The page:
Have you come across the idea of a user empathy map before? It’s a brilliant tool from the school of design thinking that puts the consumer or user of your product or service at the heart of the thinking in order to develop ideas around it. This can be useful to collate insight, hunches and experience and act as your creative compass. I use it sometimes with clients before we brainstorm in order to really get under the skin of our consumer and work out what actions we want them to take – or what we want them to think and feel. Empathy is the first and most important stage of design thinking. It really helps to unpack data, real user insights and feedback.
You could do this at the start of your brainstorm session as a group (would take about 25 minutes) or in advance by yourself or with a small group. If you do it in a session have all the consumer insight handy. You can break a team of say 8 people into groups of 2 to work on each quadrant then come together.
How to do it
Divide a page into four. Populate the map by taking note of the following four traits of your user as you review your insights and any other info you have about your consumer. Use post-its and visuals if you like to bring it to life.
SAY: What are some quotes and defining words about your consumer e.g. confident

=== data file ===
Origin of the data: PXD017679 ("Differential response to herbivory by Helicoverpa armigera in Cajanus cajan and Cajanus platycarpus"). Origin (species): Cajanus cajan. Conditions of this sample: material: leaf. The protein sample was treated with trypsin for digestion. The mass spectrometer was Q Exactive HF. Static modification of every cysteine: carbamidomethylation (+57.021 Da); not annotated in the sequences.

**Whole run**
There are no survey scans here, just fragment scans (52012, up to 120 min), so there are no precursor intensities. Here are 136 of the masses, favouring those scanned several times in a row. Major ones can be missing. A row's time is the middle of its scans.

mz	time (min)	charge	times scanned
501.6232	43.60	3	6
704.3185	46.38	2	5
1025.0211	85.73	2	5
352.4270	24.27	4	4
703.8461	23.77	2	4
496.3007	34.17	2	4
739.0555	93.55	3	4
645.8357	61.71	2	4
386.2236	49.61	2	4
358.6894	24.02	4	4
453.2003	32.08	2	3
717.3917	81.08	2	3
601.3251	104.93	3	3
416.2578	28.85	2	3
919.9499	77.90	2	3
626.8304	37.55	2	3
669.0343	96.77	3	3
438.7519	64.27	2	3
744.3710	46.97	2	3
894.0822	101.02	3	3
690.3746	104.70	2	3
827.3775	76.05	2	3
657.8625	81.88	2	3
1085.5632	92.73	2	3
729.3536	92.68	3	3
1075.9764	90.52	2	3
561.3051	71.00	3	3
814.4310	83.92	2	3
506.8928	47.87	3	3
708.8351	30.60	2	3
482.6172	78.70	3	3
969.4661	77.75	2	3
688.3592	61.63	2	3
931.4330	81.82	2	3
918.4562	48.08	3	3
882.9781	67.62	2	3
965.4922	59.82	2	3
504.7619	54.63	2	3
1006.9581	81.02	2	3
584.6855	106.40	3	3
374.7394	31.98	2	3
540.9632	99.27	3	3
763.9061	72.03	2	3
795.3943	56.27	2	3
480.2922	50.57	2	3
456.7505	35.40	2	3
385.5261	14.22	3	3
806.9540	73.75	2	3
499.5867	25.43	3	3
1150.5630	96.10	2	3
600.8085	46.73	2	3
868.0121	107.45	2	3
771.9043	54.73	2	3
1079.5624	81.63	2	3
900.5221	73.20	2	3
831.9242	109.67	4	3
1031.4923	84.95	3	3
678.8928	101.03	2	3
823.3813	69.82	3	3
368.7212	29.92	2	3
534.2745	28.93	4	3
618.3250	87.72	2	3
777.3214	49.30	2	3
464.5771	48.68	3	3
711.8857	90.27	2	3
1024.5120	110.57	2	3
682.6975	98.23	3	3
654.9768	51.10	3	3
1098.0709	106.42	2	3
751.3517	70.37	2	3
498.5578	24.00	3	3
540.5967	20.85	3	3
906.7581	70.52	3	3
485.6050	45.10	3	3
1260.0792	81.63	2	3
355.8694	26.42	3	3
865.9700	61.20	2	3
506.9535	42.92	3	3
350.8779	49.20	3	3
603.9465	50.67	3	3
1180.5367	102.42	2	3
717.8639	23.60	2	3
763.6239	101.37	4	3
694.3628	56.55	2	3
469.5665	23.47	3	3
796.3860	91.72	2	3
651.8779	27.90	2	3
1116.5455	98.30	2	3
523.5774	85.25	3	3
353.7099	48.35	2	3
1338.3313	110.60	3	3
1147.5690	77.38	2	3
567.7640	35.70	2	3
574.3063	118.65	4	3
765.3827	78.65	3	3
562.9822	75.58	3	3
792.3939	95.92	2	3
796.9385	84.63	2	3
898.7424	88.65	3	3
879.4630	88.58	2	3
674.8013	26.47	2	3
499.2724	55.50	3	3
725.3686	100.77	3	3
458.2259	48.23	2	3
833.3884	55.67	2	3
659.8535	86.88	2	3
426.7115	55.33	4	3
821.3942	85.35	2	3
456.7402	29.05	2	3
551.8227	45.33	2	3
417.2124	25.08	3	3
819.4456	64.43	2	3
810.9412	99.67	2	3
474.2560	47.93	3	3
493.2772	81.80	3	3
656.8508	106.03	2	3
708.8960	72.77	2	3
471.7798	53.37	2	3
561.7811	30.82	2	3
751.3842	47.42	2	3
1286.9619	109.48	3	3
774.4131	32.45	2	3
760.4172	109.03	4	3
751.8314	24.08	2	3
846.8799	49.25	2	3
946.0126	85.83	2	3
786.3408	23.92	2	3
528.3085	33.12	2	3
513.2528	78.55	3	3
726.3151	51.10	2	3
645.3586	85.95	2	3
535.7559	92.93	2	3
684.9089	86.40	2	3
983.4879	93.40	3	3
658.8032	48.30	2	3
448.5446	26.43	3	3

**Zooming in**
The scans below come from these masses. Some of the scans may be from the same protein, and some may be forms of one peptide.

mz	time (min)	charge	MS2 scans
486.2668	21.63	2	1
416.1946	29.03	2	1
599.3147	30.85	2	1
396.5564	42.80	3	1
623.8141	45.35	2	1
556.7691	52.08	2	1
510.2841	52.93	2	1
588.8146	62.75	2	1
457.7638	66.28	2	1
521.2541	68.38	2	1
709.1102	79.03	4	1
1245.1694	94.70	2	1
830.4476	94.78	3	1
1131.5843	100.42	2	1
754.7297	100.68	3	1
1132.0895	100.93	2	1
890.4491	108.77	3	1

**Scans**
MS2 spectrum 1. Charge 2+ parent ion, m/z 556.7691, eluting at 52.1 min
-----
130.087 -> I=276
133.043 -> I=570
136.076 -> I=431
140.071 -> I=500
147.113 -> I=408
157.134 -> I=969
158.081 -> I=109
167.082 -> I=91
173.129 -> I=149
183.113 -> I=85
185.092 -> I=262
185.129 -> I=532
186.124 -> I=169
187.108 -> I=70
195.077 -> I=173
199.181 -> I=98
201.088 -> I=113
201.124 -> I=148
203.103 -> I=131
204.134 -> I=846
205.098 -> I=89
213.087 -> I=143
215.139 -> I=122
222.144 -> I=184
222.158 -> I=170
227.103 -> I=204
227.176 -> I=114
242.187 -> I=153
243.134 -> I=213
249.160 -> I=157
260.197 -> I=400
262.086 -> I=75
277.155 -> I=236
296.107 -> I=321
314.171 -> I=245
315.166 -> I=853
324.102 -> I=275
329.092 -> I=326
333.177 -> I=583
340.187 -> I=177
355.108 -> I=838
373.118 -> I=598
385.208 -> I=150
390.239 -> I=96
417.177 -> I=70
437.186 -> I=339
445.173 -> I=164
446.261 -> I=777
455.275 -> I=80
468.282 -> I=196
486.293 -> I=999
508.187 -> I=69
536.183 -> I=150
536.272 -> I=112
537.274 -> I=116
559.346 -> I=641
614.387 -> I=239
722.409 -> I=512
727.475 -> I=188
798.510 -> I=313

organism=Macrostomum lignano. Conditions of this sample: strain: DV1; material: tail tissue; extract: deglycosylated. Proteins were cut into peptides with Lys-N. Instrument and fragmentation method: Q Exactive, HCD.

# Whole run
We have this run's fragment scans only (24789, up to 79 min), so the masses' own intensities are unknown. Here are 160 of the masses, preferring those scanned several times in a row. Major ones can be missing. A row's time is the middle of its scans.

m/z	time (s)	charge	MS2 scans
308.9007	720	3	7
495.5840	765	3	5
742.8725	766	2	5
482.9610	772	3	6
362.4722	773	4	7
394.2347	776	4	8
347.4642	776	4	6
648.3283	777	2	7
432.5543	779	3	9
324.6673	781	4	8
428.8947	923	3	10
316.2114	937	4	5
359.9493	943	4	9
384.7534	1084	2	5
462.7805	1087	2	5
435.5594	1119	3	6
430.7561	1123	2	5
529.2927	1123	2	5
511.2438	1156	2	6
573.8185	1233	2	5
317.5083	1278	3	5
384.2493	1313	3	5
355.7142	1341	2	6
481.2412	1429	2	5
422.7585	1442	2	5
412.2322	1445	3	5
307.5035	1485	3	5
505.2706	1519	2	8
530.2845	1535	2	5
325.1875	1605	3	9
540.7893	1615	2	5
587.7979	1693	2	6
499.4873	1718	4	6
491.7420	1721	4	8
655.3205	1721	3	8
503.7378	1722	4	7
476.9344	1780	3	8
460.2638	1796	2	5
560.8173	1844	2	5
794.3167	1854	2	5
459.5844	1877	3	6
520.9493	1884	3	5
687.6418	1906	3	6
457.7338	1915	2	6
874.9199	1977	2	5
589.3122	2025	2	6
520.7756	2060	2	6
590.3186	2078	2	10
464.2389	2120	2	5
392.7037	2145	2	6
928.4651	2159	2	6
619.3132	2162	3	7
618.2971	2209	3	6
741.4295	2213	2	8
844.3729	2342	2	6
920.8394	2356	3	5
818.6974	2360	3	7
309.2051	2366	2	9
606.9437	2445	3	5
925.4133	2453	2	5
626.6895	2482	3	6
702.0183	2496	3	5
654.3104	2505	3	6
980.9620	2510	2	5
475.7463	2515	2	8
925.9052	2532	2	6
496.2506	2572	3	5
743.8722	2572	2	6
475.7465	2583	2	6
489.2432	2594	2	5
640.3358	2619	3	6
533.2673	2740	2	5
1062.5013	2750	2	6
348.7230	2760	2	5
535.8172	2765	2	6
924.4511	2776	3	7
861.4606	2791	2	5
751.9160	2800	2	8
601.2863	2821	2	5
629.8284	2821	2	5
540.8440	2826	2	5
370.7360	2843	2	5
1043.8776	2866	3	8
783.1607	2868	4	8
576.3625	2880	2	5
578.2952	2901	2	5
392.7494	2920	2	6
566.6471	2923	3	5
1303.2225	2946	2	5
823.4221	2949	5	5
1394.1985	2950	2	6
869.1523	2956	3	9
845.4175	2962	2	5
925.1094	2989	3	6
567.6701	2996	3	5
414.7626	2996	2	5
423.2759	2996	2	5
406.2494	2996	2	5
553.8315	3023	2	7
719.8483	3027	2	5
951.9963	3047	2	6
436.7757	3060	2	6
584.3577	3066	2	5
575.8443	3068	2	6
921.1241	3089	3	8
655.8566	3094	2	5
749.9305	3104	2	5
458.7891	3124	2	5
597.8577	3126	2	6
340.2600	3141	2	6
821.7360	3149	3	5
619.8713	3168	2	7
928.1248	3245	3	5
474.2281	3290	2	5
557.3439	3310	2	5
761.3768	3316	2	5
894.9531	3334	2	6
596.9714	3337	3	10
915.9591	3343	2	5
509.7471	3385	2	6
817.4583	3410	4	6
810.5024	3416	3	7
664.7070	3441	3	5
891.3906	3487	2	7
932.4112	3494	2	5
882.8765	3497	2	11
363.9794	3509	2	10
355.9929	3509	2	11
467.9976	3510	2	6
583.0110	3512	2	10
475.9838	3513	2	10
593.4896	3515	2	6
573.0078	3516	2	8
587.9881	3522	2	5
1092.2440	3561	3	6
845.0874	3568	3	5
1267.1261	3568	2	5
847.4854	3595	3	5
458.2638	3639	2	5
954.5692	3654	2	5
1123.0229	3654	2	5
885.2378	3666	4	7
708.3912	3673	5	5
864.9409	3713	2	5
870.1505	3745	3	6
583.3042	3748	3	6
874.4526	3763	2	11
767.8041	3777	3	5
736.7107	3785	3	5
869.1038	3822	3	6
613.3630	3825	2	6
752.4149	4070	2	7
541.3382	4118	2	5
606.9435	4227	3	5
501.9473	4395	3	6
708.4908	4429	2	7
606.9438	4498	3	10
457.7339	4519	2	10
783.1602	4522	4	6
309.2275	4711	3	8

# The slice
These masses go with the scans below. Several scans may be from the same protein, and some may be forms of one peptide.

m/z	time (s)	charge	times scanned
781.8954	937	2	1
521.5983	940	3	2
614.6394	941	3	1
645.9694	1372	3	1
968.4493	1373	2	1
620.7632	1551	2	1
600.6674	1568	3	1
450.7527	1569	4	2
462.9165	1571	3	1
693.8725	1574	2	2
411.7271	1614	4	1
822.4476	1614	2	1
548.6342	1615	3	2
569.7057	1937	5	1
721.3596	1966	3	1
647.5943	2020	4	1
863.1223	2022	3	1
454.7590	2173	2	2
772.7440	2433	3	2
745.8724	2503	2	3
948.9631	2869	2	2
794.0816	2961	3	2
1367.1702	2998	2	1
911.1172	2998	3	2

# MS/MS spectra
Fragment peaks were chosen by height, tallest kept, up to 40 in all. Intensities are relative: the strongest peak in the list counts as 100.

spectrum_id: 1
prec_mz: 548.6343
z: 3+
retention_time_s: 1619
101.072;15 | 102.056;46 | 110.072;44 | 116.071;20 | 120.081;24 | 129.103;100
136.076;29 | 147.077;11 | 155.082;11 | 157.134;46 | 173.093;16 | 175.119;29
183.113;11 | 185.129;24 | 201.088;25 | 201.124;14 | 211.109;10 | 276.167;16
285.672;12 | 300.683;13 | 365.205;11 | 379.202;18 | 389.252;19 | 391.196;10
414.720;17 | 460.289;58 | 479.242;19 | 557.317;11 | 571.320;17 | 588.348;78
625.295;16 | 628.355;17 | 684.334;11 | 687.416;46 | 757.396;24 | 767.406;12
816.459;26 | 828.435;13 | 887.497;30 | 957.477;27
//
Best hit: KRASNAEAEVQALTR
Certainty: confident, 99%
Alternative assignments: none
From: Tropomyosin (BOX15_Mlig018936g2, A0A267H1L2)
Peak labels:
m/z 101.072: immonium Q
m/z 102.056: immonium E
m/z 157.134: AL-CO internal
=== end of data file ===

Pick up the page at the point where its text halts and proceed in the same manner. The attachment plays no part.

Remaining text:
DO: What actions and behaviours do you want them to do as a result of your activity?
THINK: What might your consumer be thinking? What do you want them to think as a result of your activity?
FEEL: What emotions might your subject be feeling around the consumption moment? What do you want them to feel?
You can also identify any pain/gain points for the consumer that you may be able to leverage. Find a pain point and work out how your brand, product or service can help. Try not to use jargon or marketing speak – use real language from real people (focus groups) etc or edit for jargon!
You can use the empathy map to generate ideas or have it there as a compass for all your creative activity. IDEO are the champions of Design Thinking – you can find out more about them here
There’s another great design thinking tool – a point of view ad you can try here.
Written by Claire Bridges, Founder Now Go Create. Link up with Claire on Google+